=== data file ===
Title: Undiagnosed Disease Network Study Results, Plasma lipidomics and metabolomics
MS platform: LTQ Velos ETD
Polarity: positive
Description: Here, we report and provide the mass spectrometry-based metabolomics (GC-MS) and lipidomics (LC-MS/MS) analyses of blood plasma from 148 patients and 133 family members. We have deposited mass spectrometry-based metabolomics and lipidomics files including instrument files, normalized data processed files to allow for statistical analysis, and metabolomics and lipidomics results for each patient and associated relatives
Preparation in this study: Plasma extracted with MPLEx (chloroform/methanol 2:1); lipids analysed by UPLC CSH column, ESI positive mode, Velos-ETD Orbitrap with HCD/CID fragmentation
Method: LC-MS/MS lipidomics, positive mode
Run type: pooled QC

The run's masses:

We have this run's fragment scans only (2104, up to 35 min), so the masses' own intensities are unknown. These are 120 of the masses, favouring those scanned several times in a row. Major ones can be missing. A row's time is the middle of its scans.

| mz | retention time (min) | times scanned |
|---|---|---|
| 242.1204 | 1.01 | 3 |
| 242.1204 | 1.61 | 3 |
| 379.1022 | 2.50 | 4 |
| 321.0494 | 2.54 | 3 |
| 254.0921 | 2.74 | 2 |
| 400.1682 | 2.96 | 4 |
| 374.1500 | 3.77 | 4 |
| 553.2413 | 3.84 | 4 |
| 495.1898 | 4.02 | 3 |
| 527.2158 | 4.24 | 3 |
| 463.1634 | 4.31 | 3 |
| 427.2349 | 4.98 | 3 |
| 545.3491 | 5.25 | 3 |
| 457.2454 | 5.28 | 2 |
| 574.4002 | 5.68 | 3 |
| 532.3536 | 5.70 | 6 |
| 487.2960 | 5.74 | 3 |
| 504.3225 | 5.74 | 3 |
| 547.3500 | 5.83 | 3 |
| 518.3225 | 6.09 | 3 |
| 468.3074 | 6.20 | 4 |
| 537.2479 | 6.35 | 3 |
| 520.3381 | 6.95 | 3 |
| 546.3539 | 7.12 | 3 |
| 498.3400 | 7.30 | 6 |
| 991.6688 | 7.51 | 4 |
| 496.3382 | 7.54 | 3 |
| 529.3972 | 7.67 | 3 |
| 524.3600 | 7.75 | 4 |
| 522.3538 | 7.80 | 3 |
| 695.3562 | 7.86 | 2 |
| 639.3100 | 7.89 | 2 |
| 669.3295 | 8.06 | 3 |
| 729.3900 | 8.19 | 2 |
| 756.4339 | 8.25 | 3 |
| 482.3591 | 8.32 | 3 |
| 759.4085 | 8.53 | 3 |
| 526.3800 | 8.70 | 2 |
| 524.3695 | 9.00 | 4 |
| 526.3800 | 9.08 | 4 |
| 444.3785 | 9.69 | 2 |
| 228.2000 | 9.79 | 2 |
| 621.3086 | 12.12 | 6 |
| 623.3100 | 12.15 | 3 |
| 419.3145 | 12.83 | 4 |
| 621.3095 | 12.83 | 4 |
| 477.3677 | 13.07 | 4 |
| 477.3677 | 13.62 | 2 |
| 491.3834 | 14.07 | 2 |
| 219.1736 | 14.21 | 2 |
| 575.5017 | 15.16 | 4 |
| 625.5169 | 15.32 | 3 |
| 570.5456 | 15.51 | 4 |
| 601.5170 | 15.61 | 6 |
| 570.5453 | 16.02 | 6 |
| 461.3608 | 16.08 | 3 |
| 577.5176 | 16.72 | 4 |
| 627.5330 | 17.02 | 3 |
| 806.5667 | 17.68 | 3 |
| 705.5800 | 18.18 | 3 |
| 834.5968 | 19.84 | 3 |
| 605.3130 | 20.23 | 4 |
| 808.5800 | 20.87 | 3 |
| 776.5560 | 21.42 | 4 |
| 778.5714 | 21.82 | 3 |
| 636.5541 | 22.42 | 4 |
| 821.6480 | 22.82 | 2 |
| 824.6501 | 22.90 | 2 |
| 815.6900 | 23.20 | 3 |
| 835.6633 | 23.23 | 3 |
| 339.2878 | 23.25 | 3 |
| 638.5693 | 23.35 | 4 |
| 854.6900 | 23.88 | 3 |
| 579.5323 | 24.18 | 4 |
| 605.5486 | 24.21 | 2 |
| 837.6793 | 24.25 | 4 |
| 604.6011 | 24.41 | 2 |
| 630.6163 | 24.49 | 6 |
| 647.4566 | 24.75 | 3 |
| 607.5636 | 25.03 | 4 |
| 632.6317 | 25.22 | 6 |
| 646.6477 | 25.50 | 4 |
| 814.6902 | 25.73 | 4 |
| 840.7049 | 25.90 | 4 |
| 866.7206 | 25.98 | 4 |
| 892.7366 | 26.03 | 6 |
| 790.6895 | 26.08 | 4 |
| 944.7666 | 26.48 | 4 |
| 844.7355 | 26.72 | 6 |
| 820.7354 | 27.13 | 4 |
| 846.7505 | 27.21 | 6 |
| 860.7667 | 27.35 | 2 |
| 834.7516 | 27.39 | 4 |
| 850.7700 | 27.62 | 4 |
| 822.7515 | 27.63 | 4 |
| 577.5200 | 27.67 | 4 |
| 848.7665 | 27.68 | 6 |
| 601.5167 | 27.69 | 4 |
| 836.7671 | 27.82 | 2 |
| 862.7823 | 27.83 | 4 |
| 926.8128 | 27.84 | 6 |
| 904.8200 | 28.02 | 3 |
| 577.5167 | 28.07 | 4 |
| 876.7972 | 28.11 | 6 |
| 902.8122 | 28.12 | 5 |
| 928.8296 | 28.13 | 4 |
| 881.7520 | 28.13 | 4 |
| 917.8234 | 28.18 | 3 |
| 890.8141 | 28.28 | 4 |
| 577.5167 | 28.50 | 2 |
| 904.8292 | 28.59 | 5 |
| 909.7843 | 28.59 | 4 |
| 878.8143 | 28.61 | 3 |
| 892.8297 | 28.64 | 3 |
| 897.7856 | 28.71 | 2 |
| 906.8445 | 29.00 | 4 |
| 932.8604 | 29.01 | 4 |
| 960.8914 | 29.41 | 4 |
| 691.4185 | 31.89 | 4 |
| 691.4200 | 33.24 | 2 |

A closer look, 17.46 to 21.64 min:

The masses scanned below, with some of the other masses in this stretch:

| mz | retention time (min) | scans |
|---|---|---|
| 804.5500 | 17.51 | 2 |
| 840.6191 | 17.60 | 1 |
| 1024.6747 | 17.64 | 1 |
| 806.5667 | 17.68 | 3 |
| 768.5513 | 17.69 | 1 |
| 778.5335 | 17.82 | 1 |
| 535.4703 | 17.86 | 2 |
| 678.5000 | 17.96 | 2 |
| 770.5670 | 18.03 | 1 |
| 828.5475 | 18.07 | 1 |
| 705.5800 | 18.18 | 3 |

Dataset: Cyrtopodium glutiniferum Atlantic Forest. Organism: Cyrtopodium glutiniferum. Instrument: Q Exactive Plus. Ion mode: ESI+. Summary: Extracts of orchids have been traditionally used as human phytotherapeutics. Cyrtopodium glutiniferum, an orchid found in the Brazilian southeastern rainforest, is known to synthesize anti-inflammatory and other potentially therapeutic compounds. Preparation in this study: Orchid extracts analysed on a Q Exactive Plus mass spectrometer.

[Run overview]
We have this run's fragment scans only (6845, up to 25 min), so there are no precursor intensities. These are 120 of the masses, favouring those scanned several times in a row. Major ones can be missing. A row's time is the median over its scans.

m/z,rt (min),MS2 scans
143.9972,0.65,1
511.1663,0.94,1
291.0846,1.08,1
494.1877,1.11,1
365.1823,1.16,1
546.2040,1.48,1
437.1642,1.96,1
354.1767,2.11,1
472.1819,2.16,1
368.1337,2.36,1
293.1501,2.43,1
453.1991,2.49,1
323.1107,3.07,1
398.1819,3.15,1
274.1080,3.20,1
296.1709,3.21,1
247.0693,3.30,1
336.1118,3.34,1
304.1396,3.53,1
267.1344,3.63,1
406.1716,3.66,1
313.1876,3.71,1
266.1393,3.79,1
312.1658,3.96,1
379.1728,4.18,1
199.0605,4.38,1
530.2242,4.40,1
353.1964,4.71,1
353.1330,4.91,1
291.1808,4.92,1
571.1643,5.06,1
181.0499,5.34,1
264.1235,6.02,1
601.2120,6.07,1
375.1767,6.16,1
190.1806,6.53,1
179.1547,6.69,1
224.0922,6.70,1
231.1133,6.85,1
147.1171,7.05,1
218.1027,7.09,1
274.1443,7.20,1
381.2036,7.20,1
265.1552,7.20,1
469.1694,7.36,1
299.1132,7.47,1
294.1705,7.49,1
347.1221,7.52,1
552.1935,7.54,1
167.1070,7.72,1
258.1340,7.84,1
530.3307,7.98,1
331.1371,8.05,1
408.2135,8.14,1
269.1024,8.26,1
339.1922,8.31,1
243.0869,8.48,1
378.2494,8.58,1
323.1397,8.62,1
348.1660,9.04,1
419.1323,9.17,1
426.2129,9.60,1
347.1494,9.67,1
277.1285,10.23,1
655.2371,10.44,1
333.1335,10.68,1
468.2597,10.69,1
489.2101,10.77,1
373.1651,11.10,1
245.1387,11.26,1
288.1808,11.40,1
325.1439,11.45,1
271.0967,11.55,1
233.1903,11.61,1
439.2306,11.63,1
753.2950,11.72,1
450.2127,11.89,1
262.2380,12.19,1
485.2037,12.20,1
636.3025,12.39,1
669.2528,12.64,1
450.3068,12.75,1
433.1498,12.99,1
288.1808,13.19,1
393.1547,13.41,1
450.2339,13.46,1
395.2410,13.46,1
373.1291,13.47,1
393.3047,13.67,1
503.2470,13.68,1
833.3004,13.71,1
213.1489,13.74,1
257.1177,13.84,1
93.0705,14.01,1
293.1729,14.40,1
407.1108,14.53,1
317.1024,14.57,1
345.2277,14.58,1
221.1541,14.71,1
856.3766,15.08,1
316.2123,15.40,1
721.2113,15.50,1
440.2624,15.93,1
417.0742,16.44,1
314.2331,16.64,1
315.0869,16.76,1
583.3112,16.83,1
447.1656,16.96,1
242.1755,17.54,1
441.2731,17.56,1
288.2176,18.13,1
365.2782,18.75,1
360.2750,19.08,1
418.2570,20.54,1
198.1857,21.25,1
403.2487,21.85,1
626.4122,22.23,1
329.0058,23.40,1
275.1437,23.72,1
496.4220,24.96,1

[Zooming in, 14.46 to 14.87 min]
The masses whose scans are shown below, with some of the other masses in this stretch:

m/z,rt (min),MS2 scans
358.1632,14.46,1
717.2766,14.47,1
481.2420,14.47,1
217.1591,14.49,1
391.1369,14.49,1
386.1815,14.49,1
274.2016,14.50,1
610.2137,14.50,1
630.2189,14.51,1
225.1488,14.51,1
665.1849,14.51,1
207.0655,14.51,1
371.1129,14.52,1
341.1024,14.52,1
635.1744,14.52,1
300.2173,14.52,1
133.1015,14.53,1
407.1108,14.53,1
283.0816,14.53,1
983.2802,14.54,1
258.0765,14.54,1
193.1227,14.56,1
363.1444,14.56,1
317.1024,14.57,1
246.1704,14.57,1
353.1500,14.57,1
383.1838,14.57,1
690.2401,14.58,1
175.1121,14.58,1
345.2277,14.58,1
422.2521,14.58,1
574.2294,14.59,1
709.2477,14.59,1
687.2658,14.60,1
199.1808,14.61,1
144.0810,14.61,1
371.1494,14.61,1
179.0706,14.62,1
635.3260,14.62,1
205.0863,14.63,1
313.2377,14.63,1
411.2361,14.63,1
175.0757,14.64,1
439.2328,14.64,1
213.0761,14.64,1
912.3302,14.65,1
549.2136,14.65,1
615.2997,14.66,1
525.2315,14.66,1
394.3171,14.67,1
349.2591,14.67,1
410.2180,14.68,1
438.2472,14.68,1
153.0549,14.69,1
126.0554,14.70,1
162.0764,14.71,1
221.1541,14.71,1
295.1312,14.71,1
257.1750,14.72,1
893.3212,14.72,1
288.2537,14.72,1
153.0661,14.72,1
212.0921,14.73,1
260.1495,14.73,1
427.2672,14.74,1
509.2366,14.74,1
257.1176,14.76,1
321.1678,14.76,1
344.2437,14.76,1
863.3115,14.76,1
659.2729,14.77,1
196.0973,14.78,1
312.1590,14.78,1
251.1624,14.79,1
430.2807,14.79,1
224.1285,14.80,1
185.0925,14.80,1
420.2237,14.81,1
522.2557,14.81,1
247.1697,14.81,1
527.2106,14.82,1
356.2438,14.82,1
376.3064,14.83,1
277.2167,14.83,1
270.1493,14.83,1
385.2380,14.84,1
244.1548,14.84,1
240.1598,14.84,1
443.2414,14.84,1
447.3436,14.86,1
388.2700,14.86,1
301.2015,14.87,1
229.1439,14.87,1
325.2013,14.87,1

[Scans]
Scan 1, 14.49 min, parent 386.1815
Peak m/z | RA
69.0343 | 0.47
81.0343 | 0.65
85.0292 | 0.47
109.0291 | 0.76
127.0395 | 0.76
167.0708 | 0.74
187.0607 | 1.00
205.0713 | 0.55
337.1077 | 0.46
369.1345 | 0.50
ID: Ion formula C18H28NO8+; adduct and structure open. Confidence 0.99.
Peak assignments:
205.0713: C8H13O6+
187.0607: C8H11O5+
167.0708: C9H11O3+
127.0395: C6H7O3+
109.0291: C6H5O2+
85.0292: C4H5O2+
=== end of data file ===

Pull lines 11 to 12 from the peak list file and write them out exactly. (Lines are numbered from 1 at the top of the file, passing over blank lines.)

|---|---|---|
| 242.1204 | 1.01 | 3 |